BHOC: JUSTICE LEAGUE OF AMERICA #122

It was always an unexpected thrill when a new subscription copy would turn up in the mailbox. I can recall this issue of JUSTICE LEAGUE OF AMERICA waiting for me after returning from school one day. This Mike Grell cover is in particular a strong piece, with some excellent coloring–it’s full of mood and portent.

The story inside was the first of a pair of untold tales that would be featured over the next year or two, filling in some perceived gaps in the history of the JLA that got glossed over in the transition from one writer to the next. In this specific instance, the story reveals just when the League members decided to disclose their secret identities to one another. This is something that had just happened, fait accompli, in the course of several earlier stories, so this issue turned back the clock to try to make sense of it all. This sort of Retroactive Continuity would become more and more of the norm in comics as they began to be written by people who had been fans themselves first.

The story opens with the League gathered together to defeat the threat of an arctic giant, which they do in about three panels, and without the help of several Leaguers. More mysteriously, none of the members admits to being the one who set the alert that gathered them together. Regardless, the team proceeds to Superman’s Fortress of Solitude with the subdued creature, unaware that the creature is actually a disguised enemy. Within the Fortress, that villain returns to its true persona, and avails itself of some Amnesium, an element whose properties affect memory. The malefactor exposes the League members to this element.

All of the Leaguers save Superman and Aquaman are affected by the Amnesium, their personal identities scrambled among them. Superman and Aquaman are so concerned with the strange behavior of their friends that they neglect to check the analysis of the Fortress computer to what might have caused the arctic creature to attack.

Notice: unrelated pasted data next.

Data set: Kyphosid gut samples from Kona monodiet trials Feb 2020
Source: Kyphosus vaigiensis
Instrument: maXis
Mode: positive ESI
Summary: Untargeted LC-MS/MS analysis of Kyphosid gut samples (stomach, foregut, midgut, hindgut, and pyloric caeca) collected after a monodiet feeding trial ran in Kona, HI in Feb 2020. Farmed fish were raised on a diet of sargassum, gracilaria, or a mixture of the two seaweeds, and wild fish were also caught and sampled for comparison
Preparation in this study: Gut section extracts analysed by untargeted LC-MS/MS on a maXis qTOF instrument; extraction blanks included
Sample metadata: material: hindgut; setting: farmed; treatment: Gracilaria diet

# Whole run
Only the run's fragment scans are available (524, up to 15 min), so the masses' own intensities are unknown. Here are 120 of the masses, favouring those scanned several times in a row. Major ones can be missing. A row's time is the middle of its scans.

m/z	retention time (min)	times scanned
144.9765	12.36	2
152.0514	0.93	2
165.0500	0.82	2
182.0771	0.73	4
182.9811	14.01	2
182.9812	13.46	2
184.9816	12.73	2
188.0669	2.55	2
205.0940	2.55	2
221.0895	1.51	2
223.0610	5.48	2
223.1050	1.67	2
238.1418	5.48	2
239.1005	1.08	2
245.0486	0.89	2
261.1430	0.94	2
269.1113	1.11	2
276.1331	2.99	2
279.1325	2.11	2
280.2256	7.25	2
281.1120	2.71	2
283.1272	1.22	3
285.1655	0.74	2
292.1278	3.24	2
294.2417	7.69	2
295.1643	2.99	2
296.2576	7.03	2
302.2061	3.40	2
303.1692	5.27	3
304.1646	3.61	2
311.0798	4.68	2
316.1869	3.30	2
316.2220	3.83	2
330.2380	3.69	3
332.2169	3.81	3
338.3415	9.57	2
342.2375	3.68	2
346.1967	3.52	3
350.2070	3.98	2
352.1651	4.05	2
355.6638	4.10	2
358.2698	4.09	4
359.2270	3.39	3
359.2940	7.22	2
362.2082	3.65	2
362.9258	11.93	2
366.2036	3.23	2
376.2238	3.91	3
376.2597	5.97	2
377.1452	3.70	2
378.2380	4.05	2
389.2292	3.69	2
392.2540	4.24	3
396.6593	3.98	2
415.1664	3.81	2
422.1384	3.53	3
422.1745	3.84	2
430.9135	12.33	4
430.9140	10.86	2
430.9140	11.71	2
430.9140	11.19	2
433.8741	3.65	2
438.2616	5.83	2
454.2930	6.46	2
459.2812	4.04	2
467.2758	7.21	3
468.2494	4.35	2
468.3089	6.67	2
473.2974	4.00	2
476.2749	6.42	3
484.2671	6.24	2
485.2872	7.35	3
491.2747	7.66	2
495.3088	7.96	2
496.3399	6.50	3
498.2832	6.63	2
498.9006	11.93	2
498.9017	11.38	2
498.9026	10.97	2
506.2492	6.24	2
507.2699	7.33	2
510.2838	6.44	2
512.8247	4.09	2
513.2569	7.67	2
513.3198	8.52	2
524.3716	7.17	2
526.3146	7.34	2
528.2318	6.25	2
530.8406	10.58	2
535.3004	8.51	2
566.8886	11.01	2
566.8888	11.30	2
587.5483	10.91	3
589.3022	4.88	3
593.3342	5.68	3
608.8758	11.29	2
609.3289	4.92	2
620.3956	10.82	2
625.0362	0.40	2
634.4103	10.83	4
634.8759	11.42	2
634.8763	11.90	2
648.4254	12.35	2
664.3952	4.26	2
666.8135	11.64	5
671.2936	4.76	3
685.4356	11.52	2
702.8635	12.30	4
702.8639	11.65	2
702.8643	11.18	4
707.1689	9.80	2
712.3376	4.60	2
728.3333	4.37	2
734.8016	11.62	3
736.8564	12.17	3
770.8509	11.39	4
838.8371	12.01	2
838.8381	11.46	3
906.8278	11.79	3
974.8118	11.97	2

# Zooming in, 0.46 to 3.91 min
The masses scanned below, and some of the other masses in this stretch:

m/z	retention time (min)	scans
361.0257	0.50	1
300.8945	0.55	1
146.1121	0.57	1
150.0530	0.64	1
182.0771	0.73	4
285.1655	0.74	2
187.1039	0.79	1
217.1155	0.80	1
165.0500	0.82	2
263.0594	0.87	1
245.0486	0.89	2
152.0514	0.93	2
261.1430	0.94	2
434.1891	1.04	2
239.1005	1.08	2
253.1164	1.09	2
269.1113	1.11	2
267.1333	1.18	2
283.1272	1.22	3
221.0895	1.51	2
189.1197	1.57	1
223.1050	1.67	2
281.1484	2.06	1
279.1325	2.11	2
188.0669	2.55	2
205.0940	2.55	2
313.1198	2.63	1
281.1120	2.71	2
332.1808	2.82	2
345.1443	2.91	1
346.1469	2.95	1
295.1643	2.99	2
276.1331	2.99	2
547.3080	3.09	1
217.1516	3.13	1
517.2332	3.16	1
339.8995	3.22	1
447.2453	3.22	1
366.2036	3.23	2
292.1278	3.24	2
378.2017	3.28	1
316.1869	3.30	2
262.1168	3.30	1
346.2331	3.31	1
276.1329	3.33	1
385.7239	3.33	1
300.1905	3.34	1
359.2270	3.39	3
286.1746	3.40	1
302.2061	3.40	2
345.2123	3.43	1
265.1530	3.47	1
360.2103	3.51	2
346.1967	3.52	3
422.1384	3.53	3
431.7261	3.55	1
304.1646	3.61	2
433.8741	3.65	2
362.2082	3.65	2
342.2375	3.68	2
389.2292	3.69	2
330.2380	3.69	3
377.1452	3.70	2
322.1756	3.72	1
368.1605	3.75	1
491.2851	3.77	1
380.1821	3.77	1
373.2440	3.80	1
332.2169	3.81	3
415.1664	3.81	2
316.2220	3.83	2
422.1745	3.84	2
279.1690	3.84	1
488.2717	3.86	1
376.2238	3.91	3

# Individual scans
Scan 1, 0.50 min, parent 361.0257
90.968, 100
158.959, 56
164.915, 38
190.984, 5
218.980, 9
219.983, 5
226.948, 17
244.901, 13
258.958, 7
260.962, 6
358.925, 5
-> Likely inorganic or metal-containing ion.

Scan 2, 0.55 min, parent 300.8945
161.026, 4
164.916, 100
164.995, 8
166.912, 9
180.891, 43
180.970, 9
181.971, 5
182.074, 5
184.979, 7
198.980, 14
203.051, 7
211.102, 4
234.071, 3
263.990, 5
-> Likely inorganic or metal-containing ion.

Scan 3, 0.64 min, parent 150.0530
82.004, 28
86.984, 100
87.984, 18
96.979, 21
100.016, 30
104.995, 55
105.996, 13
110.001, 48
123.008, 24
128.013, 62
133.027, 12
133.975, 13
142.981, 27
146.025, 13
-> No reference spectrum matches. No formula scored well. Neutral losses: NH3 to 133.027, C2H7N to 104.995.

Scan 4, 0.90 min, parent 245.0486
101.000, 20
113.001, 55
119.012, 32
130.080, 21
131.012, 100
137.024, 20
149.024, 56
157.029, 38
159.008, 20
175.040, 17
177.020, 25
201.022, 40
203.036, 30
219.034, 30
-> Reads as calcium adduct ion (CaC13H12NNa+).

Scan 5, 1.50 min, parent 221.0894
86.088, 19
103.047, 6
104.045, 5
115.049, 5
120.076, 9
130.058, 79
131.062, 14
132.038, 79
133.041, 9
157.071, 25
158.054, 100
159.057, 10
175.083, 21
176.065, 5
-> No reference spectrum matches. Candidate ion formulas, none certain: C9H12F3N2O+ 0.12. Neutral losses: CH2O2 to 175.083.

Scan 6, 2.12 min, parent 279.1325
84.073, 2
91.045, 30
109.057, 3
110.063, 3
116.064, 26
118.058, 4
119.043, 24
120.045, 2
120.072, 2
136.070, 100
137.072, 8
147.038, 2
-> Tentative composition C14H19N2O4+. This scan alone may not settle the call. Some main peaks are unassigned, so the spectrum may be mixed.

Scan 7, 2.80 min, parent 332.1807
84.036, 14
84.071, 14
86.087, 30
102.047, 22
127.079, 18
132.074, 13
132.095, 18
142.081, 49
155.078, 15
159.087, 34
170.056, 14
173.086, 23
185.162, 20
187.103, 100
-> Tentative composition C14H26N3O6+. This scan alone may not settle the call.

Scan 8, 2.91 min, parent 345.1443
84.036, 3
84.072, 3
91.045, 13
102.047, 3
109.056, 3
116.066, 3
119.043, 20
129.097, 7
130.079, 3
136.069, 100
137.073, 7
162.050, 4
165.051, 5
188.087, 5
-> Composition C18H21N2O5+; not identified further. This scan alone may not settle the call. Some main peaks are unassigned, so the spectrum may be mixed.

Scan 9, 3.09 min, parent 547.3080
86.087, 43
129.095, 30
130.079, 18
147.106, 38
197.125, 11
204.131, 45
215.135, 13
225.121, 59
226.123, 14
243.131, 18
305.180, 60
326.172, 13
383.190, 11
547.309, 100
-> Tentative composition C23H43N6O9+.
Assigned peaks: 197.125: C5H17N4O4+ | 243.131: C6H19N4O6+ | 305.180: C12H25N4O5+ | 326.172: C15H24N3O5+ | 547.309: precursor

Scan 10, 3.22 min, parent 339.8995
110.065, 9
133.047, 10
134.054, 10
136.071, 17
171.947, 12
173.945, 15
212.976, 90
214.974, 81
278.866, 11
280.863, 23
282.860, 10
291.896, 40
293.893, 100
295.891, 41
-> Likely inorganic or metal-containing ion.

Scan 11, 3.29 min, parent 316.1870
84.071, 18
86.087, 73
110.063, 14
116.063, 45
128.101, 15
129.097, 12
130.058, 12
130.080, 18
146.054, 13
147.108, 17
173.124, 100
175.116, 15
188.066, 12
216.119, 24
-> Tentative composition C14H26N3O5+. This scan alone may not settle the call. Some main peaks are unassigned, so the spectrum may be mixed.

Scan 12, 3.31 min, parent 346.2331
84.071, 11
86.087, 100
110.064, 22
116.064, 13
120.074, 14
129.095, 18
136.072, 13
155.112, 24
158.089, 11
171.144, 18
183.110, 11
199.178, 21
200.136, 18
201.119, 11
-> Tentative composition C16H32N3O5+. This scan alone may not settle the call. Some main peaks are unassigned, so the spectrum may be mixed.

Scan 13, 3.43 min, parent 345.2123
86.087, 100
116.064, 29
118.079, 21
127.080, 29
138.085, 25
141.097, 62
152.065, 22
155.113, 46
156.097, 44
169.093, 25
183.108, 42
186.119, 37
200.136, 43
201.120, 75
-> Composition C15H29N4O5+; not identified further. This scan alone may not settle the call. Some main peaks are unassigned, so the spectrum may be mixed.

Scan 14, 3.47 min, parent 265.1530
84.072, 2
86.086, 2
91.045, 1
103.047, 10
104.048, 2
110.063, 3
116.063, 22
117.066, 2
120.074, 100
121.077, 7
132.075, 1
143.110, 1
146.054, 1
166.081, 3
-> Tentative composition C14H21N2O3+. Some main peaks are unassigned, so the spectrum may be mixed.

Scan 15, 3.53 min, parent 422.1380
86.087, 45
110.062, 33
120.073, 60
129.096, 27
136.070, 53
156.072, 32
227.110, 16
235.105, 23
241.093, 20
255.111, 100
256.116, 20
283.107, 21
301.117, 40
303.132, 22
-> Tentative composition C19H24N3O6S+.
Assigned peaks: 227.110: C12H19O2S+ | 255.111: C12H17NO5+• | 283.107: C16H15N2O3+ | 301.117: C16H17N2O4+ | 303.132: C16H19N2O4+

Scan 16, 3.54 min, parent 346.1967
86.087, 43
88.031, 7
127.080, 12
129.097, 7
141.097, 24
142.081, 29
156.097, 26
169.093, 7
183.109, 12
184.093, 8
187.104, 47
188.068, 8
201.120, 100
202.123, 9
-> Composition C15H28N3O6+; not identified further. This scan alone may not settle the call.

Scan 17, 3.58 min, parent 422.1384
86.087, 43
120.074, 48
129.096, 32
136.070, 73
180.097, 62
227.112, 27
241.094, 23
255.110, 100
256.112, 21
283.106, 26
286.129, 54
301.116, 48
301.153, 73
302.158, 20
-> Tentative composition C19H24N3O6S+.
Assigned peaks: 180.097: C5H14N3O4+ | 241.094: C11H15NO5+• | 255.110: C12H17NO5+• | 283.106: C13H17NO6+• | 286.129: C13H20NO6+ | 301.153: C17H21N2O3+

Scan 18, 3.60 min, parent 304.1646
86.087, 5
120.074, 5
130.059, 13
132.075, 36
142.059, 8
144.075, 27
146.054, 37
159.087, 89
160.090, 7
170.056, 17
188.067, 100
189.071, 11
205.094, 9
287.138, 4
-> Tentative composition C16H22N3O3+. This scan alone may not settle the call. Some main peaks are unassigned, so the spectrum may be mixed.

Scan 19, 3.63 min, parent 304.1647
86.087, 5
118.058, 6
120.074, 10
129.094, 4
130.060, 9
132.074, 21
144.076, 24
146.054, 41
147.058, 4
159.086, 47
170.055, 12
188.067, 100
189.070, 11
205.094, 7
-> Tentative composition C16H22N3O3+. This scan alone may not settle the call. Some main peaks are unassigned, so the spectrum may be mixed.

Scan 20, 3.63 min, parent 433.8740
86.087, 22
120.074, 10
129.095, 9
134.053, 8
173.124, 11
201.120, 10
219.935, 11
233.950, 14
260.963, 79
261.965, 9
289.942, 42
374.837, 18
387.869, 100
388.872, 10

As he exits the Fortress, Aquaman’s attention is attracted by a strange glowing fish, which detonates, seemingly destroying the undersea king. The villain behind this activity, Doctor Light, reveals himself to the reader at this point. Inspired by how Superman and batman defeated him in his first battle with the JLA by exchanging costumes, he’s scrambled up the JLA’s knowledge of itself, and then proceeds to trap each member in a deathtrap that would have proven ineffective to the true hero behind each civilian persona. So things look bad for the Leaguers at this point.

When Superman returns to the Fortress, Light is waiting for him and encircles the Man of Steel in Kryptonite light-bands. But much to Light’s surprise, the rest of the League shows up to attack him–and it’s all due to the still-alive Aquaman. Having survived Light’s booby-trapped fish, he returned to the Fortress and read the computer’s analysis. Then, using his seldom-employed human name of Arthur Curry, he ventured out to save and assist his teammates from the assorted traps they’d been left in.

But just because his ruse has been uncovered doesn’t mean that Dr. Light has been defeated. he turns his full powers on the League, releasing the Fortress zoo-inhabitants, turning one Leaguer against another with hate-light, and, in a fun bit of business, transforming Flash’s after-images into pursuing doppelgangers who will explode on contact if the Scarlet Speedster slows down.

Still, it’s a pretty one-sided fight, as the League heroes rapidly overcome Light’s handiwork through a combination of brains and teamwork, and it’s not long before they have the luminescent criminal in custody. And then, in the final two panels of the book, Green Arrow suggests that the team wouldn’t have been in this mess if they’d all known one another’s true names, and the JLA resolves to become more open about who its members actually are to one another. There’s an unfortunate continuity error on this last page: Aquaman has removed Superman’s cape, so that Flash can race through it, detonating his pursuing after-images behind him. But a panel later, the still-bound Superman can be seen still wearing the cape–oops!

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